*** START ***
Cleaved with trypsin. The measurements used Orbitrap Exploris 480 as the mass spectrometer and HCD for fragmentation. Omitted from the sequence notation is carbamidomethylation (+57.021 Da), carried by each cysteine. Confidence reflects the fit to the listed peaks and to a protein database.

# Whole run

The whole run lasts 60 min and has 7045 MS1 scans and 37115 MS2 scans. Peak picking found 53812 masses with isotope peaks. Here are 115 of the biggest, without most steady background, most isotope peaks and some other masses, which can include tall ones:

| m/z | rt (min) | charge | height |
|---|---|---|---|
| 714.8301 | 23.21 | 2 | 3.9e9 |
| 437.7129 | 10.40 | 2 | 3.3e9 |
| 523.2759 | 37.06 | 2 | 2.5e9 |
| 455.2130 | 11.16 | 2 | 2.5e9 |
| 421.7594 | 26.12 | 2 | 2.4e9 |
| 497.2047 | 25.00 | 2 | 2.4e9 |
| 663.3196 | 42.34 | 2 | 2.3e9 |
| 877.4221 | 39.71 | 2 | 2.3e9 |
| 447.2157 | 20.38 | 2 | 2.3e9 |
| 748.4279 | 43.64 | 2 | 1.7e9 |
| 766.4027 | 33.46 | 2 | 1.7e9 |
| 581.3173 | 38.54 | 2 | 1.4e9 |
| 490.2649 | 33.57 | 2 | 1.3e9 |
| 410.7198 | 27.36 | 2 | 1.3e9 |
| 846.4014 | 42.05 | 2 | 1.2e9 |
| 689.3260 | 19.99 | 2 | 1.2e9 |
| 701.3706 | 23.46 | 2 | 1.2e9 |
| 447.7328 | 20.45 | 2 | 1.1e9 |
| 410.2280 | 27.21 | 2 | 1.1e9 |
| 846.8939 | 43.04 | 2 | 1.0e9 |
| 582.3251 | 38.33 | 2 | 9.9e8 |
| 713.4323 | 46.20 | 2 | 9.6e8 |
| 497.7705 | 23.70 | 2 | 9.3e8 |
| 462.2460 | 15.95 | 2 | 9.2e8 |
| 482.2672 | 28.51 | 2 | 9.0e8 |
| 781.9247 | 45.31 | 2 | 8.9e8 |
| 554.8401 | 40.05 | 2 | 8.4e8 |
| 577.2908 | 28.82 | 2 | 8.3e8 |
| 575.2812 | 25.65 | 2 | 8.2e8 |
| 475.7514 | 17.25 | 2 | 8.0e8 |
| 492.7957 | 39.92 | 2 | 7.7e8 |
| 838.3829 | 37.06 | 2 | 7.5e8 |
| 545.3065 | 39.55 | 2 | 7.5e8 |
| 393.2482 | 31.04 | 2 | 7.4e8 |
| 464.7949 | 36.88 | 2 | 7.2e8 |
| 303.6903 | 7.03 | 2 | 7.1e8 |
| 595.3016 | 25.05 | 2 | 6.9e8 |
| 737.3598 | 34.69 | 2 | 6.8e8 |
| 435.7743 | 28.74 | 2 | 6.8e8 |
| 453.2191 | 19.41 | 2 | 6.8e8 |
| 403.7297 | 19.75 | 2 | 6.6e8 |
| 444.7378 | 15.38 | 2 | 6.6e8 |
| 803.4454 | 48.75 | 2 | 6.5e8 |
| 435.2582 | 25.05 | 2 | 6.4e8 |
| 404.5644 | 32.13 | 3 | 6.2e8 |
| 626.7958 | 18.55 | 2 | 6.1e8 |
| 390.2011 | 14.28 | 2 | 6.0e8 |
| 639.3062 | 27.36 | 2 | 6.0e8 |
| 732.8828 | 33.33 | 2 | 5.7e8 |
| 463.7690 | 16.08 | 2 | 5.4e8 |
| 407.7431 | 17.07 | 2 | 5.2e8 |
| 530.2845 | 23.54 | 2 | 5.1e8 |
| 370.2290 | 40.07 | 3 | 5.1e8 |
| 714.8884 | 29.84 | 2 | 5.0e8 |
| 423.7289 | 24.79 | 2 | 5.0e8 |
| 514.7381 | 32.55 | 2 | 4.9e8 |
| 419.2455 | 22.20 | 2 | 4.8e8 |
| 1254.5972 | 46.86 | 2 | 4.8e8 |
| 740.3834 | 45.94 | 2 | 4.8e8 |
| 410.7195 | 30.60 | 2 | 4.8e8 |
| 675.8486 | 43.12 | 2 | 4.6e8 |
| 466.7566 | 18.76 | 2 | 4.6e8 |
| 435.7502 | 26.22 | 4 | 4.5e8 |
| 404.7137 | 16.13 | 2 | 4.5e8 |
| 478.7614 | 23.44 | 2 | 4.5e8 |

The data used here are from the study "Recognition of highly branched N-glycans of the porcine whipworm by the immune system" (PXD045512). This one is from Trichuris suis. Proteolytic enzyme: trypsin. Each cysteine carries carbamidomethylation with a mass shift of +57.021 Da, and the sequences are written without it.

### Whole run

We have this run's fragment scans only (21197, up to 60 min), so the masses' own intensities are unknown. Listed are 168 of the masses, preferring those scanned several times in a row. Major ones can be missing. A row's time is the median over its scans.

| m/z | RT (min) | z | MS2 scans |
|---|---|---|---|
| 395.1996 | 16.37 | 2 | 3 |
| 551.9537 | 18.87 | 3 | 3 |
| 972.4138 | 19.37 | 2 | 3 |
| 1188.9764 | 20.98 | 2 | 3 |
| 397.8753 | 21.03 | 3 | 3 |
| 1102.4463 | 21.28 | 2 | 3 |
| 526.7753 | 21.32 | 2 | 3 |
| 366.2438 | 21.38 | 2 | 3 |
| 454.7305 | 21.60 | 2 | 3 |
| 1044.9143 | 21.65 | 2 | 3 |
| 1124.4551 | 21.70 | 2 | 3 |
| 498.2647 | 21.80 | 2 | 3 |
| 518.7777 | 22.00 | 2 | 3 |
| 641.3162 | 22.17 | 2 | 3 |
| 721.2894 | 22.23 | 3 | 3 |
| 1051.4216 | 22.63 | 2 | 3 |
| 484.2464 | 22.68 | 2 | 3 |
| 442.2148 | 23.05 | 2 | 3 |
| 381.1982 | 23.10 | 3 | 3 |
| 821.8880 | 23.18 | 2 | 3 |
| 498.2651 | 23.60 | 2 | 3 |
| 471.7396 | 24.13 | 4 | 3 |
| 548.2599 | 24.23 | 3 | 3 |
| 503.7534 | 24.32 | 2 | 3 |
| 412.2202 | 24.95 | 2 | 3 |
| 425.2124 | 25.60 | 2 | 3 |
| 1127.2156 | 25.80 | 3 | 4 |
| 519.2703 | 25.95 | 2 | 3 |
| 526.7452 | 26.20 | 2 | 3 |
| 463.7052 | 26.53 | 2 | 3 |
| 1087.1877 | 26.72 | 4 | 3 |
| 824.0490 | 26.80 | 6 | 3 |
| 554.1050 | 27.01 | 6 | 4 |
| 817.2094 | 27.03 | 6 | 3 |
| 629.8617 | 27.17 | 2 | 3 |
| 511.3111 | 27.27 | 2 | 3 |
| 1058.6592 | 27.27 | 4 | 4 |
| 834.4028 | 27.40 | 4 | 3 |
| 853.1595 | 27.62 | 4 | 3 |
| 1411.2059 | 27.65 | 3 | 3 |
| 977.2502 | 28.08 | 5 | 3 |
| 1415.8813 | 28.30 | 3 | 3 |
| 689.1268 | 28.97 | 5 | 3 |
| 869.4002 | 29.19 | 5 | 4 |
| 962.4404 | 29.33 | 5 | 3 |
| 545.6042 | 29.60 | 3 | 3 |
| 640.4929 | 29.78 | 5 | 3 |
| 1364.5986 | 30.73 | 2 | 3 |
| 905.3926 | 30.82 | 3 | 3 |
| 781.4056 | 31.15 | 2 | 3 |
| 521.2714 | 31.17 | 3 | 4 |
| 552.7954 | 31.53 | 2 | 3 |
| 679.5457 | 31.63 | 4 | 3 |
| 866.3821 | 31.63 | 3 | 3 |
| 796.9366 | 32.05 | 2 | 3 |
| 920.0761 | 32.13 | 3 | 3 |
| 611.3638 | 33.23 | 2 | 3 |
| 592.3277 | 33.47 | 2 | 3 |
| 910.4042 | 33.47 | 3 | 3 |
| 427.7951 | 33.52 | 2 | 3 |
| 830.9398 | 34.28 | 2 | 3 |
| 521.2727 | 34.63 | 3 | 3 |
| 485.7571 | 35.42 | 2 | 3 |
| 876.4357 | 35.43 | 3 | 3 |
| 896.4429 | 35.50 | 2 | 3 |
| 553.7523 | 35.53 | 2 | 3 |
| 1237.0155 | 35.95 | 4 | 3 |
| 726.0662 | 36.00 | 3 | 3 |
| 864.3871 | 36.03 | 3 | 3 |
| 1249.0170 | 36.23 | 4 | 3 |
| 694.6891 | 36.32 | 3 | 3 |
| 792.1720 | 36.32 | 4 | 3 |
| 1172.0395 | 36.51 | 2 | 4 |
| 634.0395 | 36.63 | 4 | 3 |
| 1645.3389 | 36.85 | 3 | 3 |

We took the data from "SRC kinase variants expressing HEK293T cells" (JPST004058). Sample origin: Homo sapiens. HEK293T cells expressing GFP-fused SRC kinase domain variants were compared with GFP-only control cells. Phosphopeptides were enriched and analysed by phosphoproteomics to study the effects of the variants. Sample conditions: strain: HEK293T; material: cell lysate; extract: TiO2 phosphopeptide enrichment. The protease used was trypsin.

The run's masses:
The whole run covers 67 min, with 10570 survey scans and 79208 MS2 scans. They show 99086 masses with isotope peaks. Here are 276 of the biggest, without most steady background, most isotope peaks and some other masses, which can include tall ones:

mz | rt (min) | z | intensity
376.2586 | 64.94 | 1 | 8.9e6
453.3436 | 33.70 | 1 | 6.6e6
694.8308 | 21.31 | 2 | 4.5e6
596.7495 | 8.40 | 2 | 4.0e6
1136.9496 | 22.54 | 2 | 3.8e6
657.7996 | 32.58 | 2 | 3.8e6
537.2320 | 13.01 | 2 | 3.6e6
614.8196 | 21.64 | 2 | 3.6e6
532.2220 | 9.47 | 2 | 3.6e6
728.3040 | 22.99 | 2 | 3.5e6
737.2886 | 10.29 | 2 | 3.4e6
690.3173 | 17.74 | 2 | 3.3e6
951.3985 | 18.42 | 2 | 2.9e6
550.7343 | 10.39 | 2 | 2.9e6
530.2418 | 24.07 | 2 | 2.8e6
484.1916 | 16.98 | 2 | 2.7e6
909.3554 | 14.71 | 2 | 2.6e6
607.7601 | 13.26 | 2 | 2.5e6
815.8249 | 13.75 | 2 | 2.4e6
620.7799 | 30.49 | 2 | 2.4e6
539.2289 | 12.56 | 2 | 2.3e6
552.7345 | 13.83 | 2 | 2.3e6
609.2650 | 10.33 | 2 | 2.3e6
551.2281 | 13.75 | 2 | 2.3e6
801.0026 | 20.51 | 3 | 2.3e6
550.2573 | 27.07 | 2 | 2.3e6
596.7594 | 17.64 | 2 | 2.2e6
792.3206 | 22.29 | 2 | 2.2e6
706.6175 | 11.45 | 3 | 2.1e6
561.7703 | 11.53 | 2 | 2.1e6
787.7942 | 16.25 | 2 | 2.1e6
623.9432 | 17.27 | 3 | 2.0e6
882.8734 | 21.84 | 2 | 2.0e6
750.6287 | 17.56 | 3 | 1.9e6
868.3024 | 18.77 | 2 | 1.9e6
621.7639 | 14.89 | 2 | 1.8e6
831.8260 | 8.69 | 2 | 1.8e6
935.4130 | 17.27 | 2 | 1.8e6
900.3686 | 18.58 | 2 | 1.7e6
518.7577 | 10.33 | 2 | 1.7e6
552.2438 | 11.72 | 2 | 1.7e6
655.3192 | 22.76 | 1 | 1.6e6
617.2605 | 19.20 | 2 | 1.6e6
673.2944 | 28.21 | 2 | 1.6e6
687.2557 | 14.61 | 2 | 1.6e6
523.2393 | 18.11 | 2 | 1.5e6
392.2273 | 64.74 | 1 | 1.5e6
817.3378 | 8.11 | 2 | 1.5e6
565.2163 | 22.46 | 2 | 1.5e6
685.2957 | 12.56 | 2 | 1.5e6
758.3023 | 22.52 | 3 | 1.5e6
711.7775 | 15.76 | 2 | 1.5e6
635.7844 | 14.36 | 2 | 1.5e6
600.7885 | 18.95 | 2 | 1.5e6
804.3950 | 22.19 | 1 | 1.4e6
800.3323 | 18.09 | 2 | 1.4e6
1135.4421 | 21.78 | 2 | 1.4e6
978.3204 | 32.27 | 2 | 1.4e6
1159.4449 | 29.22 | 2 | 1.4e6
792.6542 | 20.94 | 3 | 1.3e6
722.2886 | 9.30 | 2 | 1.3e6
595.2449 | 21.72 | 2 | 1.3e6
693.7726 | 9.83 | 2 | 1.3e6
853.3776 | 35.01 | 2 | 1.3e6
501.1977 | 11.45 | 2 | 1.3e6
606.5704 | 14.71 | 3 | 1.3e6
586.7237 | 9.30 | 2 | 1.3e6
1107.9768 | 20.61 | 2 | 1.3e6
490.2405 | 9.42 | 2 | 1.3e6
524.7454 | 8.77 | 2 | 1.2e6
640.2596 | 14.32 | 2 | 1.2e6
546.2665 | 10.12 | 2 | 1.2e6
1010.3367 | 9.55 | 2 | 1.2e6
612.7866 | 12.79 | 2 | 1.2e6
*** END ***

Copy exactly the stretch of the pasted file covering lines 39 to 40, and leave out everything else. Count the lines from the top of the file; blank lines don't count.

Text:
| 393.2482 | 31.04 | 2 | 7.4e8 |
| 464.7949 | 36.88 | 2 | 7.2e8 |